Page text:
If you think you won't keep it, you'll pick the 15 week option. So why should the seller even offer the 15 week option? Because some people are scared off by a high price on something they might not even want to keep so they might not buy it for $100. But if these same people were willing to risk $40 on a book they might not like and would gladly pay $120 for a book they actually like, then the 15 week option can make a new sale. It's especially good for a seller that has books people want to keep that they don't know they will want to keep.

I don't expect these offers to appear because the potential for misunderstanding that depletes goodwill can outweigh the additional sales.

Posted on Jun 27, 2012 11:03:17 PM PDT
Sarah says:
I have an I-pad. Is there any place I can store my books once I have read it? and save it for reading another time?
Like put it on my lap top? I would want to be able to read my books again, and save them for years down the road.

I have a basement full of books. The whole reason for going electronic was to free up space in my house because I read a lot.

I don't like having this Kindle jammed up with books I have read, and I don't want to Delete them.

Any helpful suggestions for me please on how to store read books that are an I-pad Kindle? Thank you.

In reply to an earlier post on Jun 28, 2012 9:59:34 AM PDT
I have a Kindle DX, which is about the same size as an Ipad. When I remove an amazon purchase all it does is remove it from the device, I can download the purchase again for free from amazon whenever I want through the Kindle DX by going to "Archived Items" at the bottom of the last page of Home. The Kindle DX also now allows you to sort your items into folders so you con go straight to right folder and the Kindle DX stores quite a lot of books.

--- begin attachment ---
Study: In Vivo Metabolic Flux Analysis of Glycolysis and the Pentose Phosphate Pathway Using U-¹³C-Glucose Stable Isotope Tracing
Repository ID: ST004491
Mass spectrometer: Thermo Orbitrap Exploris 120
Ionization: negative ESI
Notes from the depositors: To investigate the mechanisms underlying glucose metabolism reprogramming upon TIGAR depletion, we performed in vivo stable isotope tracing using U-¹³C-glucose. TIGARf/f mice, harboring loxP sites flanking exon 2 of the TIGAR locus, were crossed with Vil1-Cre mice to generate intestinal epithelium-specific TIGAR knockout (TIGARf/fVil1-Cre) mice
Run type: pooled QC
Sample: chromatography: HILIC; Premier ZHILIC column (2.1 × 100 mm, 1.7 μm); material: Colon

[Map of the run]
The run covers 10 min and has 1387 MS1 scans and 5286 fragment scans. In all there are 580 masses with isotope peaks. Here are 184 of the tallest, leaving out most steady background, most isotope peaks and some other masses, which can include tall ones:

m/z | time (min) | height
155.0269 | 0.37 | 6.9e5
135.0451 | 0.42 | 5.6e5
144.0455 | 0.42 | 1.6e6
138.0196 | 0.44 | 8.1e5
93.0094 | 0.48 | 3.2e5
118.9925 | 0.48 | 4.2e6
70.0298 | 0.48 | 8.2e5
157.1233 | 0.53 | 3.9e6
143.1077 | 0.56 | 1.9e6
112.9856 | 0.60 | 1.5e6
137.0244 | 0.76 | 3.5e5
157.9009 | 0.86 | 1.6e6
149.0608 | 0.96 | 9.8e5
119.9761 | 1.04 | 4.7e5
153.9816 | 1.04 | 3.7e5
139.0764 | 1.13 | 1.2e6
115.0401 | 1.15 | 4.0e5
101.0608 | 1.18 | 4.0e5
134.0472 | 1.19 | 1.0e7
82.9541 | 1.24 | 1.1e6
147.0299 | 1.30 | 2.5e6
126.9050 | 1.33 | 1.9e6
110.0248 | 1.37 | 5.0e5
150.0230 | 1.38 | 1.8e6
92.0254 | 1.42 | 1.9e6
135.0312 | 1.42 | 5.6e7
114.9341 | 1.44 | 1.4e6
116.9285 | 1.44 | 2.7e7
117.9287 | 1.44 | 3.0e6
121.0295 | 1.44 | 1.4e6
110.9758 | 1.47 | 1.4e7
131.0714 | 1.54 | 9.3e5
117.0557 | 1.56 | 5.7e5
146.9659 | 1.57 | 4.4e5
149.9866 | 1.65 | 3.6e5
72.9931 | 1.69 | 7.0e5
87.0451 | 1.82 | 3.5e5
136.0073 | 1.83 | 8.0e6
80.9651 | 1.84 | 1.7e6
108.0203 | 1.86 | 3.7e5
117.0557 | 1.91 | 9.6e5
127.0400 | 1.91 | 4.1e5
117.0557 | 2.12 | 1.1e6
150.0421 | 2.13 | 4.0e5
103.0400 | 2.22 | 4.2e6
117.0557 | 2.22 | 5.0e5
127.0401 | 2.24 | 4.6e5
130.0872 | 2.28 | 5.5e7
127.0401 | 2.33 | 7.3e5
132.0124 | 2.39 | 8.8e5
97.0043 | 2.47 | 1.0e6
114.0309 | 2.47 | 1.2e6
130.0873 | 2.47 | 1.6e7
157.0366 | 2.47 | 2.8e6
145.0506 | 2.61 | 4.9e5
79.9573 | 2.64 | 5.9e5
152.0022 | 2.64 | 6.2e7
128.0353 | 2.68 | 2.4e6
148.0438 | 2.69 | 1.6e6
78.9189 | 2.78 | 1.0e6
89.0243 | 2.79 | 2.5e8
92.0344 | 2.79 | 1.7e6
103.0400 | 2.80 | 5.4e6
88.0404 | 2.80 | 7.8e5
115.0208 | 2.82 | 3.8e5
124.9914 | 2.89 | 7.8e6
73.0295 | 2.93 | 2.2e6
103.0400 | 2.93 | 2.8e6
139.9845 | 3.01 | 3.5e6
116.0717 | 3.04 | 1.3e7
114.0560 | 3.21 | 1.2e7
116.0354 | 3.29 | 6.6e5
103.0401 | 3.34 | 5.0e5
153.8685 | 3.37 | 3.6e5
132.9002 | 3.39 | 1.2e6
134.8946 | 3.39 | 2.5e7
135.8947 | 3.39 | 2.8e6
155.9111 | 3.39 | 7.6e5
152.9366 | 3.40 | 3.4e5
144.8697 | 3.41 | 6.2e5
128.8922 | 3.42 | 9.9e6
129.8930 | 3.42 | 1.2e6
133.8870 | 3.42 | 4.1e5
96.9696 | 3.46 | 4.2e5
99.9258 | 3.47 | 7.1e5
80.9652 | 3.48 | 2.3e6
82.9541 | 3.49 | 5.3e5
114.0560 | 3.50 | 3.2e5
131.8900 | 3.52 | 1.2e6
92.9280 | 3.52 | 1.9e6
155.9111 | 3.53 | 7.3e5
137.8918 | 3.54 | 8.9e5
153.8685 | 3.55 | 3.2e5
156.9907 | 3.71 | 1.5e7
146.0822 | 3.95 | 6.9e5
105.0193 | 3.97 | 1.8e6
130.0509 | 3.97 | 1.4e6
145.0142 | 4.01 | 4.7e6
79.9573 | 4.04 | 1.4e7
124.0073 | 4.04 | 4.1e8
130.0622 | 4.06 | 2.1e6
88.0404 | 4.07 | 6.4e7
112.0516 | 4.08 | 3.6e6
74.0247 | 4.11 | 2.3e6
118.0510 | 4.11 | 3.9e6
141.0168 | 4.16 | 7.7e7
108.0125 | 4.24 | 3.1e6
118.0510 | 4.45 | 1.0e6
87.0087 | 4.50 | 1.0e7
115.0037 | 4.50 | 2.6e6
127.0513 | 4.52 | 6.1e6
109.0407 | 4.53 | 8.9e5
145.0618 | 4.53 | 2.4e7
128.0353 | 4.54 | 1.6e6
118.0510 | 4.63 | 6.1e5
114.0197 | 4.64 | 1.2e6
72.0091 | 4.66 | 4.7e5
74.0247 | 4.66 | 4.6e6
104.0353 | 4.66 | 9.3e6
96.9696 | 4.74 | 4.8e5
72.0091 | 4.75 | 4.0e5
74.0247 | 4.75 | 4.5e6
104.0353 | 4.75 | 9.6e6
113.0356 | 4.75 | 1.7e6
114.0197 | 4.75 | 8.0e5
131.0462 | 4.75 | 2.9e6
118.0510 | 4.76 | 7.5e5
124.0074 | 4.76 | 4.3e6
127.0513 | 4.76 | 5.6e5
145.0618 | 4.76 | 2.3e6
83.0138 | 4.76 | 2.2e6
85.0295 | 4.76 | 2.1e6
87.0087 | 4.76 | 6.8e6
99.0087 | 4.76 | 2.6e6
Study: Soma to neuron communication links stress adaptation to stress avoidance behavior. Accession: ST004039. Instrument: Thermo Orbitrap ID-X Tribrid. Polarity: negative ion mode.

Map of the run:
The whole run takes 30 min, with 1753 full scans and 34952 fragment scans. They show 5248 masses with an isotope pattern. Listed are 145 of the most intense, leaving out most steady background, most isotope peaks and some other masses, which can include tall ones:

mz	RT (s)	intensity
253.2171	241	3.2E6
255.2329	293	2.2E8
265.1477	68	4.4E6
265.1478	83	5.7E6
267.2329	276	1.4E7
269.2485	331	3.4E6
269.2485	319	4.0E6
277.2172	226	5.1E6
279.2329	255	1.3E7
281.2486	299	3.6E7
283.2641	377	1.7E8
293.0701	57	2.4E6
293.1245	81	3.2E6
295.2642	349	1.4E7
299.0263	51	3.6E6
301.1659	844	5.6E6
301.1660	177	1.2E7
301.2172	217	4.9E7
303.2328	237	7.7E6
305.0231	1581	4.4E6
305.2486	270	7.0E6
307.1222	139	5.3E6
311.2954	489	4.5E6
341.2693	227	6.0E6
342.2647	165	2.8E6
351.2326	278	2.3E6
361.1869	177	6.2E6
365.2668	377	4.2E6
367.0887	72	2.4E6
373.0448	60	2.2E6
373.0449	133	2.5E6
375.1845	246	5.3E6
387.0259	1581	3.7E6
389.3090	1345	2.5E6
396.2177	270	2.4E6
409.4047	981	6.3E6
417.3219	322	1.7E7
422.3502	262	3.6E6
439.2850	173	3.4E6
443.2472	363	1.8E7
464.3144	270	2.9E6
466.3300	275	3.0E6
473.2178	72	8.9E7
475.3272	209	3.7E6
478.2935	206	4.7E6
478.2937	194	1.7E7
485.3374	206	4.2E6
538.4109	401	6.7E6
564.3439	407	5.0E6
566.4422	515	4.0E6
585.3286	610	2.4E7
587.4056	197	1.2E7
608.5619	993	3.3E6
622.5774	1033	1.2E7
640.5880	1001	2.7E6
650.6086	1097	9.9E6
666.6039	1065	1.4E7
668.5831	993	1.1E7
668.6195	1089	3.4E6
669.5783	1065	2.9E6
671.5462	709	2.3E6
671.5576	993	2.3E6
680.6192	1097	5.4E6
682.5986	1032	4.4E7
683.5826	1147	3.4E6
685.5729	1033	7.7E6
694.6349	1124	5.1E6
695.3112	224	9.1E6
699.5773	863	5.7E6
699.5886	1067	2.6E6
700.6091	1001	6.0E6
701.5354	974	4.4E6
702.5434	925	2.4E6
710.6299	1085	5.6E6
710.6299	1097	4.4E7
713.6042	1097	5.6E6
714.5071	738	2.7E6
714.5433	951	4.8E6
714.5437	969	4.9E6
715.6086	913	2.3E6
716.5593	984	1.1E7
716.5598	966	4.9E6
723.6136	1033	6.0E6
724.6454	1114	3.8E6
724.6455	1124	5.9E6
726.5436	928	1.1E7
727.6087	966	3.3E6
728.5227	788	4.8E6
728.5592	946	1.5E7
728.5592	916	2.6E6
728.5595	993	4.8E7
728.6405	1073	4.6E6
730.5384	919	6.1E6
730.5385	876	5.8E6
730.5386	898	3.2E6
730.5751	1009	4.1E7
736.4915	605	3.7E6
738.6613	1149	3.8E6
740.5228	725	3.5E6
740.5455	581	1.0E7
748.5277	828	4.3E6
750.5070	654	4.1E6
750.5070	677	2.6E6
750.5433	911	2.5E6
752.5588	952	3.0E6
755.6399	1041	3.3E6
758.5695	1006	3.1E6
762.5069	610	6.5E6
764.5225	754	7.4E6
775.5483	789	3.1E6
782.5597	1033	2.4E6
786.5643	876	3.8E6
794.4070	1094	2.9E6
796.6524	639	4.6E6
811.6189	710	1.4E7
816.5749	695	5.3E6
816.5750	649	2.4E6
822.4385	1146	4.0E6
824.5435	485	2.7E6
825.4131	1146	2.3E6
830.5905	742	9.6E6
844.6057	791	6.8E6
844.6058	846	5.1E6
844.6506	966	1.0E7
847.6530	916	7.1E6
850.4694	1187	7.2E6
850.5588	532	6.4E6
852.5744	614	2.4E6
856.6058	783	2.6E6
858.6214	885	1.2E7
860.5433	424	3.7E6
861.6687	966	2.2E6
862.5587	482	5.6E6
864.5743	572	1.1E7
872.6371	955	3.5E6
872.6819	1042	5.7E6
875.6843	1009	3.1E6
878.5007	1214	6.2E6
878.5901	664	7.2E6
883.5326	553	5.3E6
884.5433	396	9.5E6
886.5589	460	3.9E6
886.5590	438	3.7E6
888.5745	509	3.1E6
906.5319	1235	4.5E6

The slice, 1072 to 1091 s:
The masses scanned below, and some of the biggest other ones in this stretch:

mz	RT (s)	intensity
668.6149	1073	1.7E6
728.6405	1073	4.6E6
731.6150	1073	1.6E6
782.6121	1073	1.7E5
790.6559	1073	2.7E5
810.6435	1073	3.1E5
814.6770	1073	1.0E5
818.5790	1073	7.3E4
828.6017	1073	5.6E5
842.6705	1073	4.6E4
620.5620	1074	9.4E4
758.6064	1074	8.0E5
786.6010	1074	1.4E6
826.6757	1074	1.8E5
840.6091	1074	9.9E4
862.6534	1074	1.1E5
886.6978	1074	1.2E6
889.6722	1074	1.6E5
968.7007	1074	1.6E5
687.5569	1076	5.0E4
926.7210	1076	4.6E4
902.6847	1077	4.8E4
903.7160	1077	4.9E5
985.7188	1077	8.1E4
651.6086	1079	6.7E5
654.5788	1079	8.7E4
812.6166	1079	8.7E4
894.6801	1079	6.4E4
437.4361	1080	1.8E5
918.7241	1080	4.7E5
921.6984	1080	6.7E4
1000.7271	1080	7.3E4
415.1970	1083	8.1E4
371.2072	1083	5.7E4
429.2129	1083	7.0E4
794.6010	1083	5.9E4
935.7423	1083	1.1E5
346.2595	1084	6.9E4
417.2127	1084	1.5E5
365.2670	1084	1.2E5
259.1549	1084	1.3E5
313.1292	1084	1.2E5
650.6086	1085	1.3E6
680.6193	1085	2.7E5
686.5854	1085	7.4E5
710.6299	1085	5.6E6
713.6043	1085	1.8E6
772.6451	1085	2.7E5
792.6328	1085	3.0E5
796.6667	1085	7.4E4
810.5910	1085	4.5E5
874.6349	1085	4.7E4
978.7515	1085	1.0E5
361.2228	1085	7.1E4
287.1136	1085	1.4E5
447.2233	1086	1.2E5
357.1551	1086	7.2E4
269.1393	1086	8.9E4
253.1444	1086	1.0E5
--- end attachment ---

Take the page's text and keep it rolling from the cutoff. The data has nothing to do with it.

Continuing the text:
If the item removed is a pdf that I didn't purchase from amazon then it warns me that it will be deleted so I should back it up on my computer first. And I if I want to back it up I can remove the items by hand with the usb connection on the Kindle DX.

In reply to an earlier post on Jun 29, 2012 12:42:30 AM PDT
Last edited by the author on Jun 29, 2012 12:47:20 AM PDT
Again though, even if such a pricing system proved to be effective without a loss financially (unlikely), it would require the approval of the publishers, which won't happen as long as they're on their power trip. In reality, unless enough of the $120 copies in your example sold permanently to make up the difference, it would cost Amazon (or whichever company you're going through) a LOT of money. If the standard digital price on a book is $100, then the digital rights to sell that book for e-readers cost FAR more than $40. The mark-up simply isn't nearly that much. Amazon would be required to eat the difference, if the permanent sales on the more expensive copies didn't cover it. Thus, it's a completely unfair pricing scheme. It COULD work, but let's face it, most people shelling out the extra money are going to already be pretty damn sure they'll be returning the book, such as digital textbooks and such. Realistically speaking, only a small portion would be at all likely to change their mind in light of a guaranteed payout value. Even if they determined they wanted to keep the book, it'd still often make more sense financially for them to trade it back in and buy a used print copy, causing even more to opt not to keep the digital version. Thus, your idea has a lot of hurdles to overcome.